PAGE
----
Starring: Tony Leung Chiu Wai, Ziyi Zhang, Jin Zhang
Director Wong Kar Wai’s first return to the martial arts genre since his extravagant 1994 cinematic feast “Ashes of Time” is a stylistically profound dissection of kung fu as practiced in 1930s- and ’40s-era China. That the film’s iconic subject is the martial arts grandmaster Ip Man — famous for instructing Bruce Lee in the Wing Chun style that served as the foundation for Lee’s own personalized Jeet Kune Do style — allows for a steely thread of nationalistic propaganda to run through the film.
The film’s first half is a veritable crash course in the “vertical and horizontal” techniques that give Wing Chun its primary basis. Legendary fight choreographer Yuen Woo-Ping creates epic physical battles that match Wong Kar Wai’s operatic narrative approach. Each fight carries significant thematic information that moves the story forward. The film’s opening fight sequence — set on a rainy night and involving a group of attackers — peddles between glorious slow-motion events that elevate the action to a microcosm of nature’s unavoidable intent. Each elegantly lit raindrop represents a flash of dynamic energy.
Wong Kar Wai’s recurrent leading actor Tony Leung Chiu-Wai (“In the Mood for Love”) readily embodies the physically demanding role of Ip Man — something the actor spent three years of martial arts training to prepare for.
A centerpiece fight sequence between Ip Man and Gong Baosen, an older grand master, involves Ip Man attempting to remove a disc-shaped cake from the challenger’s hand without breaking it. Wong Kar Wai gives the duel a ceremonial tone. The purpose of the fight is for Gong to pass on the torch of his mastery before a group of China’s most gifted kung fu practitioners. The fragile pastry at the core of the battle becomes a focal point for the fighters to rally around through their dynamic display of physical control and expertise. Kar Wai’s fluid camera technique captures the fighters’ dichotomy of intensity and softness that supports the film’s extolment of kung fu as the highest Chinese culture. There is tranquility in the eye of the tornado.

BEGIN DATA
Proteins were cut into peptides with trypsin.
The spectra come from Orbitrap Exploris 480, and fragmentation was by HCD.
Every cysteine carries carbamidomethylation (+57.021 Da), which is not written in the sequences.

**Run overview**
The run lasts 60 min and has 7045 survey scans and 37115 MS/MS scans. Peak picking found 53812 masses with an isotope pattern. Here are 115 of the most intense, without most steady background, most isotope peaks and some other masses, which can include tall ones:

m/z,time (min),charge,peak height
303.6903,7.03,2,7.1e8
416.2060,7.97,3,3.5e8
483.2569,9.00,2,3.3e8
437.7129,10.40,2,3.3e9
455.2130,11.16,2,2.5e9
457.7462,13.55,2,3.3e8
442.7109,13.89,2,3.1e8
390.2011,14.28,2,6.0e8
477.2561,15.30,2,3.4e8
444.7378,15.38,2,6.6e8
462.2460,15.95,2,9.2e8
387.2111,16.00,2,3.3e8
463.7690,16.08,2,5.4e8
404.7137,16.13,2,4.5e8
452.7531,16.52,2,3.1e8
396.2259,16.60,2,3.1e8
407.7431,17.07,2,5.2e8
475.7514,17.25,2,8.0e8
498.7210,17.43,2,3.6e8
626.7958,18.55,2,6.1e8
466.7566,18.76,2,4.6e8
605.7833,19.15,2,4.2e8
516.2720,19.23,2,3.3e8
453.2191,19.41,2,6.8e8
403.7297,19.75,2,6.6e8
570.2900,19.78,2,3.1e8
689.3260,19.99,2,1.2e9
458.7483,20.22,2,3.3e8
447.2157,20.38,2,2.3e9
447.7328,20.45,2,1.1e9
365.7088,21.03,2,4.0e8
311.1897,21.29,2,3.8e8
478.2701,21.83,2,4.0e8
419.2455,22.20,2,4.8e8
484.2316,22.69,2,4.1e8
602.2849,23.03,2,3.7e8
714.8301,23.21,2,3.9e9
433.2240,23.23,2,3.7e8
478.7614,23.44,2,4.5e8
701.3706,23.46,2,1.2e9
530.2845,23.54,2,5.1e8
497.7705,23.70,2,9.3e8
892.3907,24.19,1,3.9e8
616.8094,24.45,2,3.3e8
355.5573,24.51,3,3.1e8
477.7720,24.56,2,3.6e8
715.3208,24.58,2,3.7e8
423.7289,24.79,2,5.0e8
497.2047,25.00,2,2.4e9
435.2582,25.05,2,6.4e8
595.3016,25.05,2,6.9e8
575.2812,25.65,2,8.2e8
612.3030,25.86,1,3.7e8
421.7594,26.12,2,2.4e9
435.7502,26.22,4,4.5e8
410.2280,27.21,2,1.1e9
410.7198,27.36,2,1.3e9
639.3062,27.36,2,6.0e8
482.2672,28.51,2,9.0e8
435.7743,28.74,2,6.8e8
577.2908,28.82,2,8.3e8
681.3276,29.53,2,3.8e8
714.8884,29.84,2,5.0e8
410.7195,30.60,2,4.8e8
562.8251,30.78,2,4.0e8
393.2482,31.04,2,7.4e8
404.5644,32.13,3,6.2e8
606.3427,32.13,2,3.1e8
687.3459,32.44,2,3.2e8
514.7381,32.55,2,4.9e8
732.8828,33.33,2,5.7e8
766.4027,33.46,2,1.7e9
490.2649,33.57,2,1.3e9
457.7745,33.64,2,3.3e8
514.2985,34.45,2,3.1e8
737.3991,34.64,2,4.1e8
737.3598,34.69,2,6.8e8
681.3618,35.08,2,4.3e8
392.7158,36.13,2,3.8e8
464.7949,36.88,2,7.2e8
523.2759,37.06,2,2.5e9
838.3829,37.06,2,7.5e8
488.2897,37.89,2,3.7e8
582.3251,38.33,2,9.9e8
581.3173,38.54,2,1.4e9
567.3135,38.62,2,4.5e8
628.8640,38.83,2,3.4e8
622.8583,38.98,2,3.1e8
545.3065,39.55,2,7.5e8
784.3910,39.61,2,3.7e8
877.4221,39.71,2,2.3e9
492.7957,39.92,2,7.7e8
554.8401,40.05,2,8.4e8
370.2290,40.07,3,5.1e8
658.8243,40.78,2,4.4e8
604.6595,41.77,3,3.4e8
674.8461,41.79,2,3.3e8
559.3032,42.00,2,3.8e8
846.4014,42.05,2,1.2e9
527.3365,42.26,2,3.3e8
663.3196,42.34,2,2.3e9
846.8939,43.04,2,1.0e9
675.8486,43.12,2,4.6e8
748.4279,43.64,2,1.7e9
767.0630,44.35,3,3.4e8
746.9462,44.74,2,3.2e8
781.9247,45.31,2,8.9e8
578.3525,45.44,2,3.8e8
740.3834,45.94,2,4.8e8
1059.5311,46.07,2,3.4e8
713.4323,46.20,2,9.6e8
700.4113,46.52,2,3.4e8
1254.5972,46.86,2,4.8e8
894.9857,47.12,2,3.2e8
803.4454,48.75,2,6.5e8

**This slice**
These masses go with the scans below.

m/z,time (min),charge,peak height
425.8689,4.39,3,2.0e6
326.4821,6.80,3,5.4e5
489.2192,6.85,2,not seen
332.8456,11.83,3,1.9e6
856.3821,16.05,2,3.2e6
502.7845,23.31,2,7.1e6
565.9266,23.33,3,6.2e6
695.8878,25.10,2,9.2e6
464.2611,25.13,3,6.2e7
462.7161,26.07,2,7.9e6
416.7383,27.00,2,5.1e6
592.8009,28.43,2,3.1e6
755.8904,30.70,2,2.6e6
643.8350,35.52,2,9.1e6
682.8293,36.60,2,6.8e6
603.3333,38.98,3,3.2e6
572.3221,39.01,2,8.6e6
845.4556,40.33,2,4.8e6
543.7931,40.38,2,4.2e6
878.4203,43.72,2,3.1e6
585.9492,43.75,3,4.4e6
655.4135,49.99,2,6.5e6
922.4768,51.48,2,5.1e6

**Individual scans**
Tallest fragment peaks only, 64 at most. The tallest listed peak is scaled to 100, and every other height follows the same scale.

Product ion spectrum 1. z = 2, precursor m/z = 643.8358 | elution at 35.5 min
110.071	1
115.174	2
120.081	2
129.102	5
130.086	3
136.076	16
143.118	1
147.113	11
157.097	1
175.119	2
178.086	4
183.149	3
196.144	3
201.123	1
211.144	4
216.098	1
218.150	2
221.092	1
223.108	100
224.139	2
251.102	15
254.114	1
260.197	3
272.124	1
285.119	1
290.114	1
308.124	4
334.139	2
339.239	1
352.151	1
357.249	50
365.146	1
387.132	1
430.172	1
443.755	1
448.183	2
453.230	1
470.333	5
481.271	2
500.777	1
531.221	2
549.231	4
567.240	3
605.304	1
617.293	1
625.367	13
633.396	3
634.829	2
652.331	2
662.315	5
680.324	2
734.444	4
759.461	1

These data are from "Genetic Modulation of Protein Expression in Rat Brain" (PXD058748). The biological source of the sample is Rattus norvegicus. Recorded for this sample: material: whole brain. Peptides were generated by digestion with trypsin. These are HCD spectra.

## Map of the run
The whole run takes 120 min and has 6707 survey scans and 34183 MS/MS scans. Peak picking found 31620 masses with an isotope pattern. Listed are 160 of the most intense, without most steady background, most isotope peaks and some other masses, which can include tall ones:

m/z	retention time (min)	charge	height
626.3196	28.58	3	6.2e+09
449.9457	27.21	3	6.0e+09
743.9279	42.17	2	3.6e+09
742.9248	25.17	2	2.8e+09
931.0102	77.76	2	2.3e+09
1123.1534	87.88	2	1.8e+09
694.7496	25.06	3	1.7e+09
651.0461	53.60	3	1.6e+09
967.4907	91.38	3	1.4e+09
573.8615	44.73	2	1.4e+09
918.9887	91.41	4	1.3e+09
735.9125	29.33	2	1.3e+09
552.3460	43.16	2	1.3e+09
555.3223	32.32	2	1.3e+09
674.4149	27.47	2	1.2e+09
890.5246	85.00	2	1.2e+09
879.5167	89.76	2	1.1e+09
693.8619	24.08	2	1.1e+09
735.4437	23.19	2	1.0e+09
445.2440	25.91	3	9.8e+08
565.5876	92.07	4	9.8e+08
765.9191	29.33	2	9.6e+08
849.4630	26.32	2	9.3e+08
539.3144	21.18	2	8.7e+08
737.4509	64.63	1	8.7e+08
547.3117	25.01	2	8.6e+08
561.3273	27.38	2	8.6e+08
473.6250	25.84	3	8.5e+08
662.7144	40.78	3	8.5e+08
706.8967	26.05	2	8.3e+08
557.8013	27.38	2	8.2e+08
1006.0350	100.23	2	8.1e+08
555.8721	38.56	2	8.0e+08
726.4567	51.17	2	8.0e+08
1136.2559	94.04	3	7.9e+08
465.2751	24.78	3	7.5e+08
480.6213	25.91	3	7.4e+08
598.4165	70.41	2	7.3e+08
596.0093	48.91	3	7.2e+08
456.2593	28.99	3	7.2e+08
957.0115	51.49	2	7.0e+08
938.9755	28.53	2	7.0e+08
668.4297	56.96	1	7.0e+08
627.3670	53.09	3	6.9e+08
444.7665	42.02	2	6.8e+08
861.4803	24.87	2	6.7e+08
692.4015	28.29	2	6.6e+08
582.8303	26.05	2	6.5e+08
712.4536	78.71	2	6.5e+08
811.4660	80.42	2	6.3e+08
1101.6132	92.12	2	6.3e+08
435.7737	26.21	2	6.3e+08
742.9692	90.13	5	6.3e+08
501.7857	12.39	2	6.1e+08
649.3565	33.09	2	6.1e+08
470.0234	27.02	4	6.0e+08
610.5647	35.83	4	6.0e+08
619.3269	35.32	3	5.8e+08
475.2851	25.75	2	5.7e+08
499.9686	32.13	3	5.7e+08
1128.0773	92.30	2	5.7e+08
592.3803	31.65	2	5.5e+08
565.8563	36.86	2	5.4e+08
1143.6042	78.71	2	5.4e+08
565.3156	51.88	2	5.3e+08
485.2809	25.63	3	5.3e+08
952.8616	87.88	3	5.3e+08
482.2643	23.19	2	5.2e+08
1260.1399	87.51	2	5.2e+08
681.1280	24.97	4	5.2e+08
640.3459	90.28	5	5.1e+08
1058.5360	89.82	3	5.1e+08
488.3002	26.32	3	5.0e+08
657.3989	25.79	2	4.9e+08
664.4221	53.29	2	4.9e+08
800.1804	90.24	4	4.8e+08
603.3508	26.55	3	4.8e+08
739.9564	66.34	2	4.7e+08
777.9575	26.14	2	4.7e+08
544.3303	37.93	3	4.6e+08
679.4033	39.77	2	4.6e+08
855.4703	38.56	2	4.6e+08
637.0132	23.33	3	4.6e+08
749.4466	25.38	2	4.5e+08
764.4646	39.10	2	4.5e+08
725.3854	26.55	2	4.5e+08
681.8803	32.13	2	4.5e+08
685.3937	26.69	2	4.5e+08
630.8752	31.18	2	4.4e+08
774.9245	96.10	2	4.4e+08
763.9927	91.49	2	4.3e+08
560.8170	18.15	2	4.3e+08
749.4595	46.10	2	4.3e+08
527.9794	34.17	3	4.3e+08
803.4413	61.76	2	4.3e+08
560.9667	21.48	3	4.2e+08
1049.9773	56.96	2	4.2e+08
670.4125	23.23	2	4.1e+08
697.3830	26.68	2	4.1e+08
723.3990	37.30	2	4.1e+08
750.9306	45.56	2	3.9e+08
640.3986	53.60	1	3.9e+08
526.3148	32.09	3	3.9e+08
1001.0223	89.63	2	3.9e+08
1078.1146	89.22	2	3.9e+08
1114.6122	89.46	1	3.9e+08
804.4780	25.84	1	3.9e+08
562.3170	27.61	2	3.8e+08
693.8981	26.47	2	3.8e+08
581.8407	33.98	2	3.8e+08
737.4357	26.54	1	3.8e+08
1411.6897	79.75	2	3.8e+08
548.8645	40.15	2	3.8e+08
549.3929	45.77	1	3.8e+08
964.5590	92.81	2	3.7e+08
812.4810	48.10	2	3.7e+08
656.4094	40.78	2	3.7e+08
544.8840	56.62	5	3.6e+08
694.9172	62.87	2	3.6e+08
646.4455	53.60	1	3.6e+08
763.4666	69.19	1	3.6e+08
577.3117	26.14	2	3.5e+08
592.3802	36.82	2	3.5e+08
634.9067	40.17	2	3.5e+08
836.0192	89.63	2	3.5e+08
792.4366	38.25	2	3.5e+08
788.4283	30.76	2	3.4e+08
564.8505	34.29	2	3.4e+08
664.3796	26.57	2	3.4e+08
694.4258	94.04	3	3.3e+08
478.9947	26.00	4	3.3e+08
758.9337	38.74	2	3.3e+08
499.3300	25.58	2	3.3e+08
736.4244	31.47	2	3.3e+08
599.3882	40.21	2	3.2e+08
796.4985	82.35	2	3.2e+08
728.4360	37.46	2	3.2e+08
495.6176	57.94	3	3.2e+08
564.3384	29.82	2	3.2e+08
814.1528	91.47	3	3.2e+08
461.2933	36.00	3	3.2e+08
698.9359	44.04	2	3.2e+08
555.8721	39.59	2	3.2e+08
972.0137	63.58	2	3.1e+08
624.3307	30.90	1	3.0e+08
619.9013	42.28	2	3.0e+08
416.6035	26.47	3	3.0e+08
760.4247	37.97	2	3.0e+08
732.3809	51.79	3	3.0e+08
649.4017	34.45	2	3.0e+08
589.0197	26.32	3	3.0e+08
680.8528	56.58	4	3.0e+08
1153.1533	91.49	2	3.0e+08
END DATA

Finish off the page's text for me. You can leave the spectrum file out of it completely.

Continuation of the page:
A Foshan brothel provides the flamboyant meeting place where Ip Man enters into a romantically infused fight with Gong Er (wonderfully played by the unforgettable Ziyi Zhang). The wirework on display is truly breathtaking. Their contact instigates a love affair interrupted by World War II. Much has changed for both by the time they are reunited a decade later.
Arriving amid a flurry of Ip Man-related films, “The Grandmaster” is a celebration of kung fu as much as it is a salute to one of its most beloved grandmasters. Although for too long the script abandons the Ip Man storyline in favor of following Gong Er’s fairly unrelated subplot involving a generic baddie named Razor (Chang Chen), “The Grandmaster” is a lush martial arts film firmly anchored in its historically significant subject. Part action film, part romance novel, and part political diatribe, the film never forgets its purpose to entertain. The effect is elating. CV